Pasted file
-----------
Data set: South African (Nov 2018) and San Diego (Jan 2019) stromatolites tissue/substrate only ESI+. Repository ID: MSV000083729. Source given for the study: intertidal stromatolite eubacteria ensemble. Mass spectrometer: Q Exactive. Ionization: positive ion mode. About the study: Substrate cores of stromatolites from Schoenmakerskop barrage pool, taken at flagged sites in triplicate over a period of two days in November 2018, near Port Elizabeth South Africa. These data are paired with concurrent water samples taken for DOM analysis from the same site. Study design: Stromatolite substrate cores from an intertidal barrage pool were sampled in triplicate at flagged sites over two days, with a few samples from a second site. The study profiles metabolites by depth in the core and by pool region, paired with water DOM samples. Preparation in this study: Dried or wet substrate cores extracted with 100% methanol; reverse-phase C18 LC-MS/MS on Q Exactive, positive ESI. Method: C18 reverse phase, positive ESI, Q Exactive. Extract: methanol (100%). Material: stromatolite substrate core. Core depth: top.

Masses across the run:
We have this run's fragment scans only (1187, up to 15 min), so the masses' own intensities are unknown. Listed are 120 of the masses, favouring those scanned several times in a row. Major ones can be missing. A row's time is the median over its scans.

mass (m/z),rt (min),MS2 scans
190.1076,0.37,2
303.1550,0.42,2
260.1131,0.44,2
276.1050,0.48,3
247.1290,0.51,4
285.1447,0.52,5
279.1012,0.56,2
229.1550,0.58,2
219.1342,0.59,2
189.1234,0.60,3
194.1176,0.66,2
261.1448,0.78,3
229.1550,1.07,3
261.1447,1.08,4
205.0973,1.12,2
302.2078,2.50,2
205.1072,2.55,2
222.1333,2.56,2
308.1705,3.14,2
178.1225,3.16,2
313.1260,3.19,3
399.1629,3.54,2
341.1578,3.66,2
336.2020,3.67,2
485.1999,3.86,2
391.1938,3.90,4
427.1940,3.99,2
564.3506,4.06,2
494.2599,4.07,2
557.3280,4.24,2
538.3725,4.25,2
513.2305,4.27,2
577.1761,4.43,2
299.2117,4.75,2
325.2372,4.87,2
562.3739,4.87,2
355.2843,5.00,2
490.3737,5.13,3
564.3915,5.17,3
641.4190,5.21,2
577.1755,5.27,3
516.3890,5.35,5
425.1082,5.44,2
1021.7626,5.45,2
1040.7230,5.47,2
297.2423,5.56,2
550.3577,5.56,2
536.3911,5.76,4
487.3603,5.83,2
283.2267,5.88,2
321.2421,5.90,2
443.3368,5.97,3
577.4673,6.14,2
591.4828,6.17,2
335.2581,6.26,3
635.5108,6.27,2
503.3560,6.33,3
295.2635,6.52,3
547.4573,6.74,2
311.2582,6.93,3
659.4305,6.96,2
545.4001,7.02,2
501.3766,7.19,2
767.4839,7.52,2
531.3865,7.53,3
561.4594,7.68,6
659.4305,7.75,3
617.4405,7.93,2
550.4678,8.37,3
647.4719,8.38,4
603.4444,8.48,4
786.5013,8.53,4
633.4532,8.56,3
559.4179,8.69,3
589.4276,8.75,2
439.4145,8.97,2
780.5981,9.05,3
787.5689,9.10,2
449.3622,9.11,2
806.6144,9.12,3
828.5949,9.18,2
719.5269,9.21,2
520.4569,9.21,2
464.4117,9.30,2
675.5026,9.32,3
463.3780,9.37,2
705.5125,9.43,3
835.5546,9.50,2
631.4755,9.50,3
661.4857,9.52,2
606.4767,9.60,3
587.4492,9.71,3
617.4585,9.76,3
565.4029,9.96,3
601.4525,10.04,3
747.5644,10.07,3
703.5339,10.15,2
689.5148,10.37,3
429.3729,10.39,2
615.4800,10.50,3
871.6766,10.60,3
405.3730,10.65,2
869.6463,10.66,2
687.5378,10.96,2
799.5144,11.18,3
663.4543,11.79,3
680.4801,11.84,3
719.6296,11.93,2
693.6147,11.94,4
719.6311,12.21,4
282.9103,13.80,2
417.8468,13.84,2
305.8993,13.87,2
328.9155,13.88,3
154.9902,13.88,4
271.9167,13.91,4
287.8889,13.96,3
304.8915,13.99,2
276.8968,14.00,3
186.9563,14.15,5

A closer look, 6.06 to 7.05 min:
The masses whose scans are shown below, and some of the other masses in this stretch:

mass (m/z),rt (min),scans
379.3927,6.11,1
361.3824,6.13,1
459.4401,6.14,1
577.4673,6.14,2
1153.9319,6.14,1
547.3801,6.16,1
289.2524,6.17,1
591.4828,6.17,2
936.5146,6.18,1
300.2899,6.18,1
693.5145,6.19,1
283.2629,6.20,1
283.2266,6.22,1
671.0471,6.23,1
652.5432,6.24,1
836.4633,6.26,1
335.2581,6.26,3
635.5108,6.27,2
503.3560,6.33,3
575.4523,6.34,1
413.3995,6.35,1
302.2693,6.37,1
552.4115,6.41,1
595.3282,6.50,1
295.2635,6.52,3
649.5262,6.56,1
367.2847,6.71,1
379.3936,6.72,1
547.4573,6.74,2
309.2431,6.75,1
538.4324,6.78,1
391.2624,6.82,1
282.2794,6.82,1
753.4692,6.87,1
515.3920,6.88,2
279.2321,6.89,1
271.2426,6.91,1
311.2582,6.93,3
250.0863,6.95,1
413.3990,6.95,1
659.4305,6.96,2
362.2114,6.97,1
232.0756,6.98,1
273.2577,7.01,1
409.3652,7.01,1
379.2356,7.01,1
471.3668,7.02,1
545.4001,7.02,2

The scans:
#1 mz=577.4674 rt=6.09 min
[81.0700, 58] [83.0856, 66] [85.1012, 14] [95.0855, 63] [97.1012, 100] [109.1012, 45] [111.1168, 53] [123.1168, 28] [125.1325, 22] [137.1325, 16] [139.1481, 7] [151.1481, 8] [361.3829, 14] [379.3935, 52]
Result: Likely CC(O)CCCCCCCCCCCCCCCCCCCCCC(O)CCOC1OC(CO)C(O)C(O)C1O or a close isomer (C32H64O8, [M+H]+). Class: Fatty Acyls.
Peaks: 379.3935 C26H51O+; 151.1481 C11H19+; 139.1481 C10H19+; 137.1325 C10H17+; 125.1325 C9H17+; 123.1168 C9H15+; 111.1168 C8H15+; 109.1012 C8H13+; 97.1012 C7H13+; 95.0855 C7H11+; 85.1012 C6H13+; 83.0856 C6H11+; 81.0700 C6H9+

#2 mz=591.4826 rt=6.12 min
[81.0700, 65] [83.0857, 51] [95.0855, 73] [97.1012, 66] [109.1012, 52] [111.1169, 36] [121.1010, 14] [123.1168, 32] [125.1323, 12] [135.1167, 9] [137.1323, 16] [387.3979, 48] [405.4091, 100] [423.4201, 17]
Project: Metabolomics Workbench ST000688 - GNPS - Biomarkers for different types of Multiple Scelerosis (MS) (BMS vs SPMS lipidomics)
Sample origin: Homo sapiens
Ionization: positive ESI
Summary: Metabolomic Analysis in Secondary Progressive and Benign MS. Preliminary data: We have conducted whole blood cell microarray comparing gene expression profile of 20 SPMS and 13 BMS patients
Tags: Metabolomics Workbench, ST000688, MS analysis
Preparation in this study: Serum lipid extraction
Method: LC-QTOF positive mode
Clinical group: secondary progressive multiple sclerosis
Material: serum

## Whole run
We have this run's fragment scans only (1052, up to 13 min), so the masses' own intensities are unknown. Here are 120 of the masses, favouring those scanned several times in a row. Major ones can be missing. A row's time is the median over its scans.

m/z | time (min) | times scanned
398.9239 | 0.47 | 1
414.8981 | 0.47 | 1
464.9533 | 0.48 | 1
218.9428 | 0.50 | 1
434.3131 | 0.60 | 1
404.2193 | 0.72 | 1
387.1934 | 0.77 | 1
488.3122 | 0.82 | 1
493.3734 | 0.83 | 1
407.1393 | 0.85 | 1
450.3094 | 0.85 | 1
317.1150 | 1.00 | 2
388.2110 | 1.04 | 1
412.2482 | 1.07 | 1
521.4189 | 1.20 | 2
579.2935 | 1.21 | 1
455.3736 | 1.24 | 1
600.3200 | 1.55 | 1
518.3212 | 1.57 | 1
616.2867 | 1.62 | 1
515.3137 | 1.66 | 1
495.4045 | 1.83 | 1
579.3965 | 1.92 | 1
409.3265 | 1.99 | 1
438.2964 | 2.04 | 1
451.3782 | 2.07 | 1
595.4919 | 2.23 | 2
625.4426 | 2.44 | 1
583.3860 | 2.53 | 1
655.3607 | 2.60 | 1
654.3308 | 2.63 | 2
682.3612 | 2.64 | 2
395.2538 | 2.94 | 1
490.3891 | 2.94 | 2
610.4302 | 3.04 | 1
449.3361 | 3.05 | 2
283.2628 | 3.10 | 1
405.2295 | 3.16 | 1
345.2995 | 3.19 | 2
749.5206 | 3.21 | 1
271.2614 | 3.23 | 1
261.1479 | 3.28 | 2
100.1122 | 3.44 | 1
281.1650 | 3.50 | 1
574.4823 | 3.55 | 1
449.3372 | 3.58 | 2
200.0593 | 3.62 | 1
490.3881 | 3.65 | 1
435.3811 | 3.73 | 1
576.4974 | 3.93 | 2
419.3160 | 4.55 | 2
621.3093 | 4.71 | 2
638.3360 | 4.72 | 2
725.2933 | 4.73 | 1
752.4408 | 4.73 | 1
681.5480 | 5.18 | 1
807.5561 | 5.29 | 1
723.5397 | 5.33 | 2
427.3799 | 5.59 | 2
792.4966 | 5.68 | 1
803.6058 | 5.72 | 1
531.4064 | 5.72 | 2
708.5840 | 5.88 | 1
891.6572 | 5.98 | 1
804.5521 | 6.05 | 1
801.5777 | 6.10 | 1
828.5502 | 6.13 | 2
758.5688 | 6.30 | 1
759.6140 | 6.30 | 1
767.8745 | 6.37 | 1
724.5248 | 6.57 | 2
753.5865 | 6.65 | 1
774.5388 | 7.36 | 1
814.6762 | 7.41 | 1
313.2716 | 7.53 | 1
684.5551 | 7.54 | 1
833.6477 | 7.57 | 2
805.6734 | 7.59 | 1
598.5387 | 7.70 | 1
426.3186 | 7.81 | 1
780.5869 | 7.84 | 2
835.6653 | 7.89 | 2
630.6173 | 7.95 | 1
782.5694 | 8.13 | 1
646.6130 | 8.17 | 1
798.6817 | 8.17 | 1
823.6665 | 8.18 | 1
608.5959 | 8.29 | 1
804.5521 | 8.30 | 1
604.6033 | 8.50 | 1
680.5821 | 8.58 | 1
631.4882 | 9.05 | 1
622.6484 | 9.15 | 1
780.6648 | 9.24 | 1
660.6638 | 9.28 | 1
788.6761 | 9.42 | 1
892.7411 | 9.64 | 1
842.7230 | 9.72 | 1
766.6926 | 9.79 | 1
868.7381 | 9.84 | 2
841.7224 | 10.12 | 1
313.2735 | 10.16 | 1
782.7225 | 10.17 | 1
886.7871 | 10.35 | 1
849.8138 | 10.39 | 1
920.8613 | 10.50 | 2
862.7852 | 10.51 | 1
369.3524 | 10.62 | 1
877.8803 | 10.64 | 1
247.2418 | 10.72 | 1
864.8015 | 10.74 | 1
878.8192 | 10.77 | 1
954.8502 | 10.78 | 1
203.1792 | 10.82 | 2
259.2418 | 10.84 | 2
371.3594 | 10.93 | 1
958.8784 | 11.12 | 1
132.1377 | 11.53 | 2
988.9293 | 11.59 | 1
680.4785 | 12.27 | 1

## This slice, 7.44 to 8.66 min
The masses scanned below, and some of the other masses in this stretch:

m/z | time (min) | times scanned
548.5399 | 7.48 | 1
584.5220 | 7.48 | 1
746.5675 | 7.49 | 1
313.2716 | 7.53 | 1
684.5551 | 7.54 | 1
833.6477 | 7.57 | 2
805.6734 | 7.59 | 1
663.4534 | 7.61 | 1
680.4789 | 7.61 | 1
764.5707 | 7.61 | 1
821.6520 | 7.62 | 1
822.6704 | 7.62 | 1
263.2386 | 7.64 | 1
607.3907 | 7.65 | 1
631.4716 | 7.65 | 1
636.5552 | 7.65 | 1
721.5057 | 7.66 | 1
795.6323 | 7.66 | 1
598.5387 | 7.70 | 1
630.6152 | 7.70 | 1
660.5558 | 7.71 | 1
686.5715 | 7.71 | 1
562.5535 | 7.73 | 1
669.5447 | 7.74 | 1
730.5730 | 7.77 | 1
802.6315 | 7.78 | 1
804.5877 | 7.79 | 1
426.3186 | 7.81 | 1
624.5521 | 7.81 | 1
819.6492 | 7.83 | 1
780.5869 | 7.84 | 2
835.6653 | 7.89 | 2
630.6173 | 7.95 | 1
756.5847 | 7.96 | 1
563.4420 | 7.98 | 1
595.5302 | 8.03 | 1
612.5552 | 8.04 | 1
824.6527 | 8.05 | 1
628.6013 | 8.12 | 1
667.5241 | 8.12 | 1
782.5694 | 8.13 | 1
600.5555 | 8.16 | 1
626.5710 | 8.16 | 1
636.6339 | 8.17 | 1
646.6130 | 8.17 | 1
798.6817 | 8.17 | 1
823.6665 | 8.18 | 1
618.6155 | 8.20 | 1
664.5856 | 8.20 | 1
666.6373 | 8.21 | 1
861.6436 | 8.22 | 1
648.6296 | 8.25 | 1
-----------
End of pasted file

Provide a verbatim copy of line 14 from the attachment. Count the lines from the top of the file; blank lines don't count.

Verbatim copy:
189.1234,0.60,3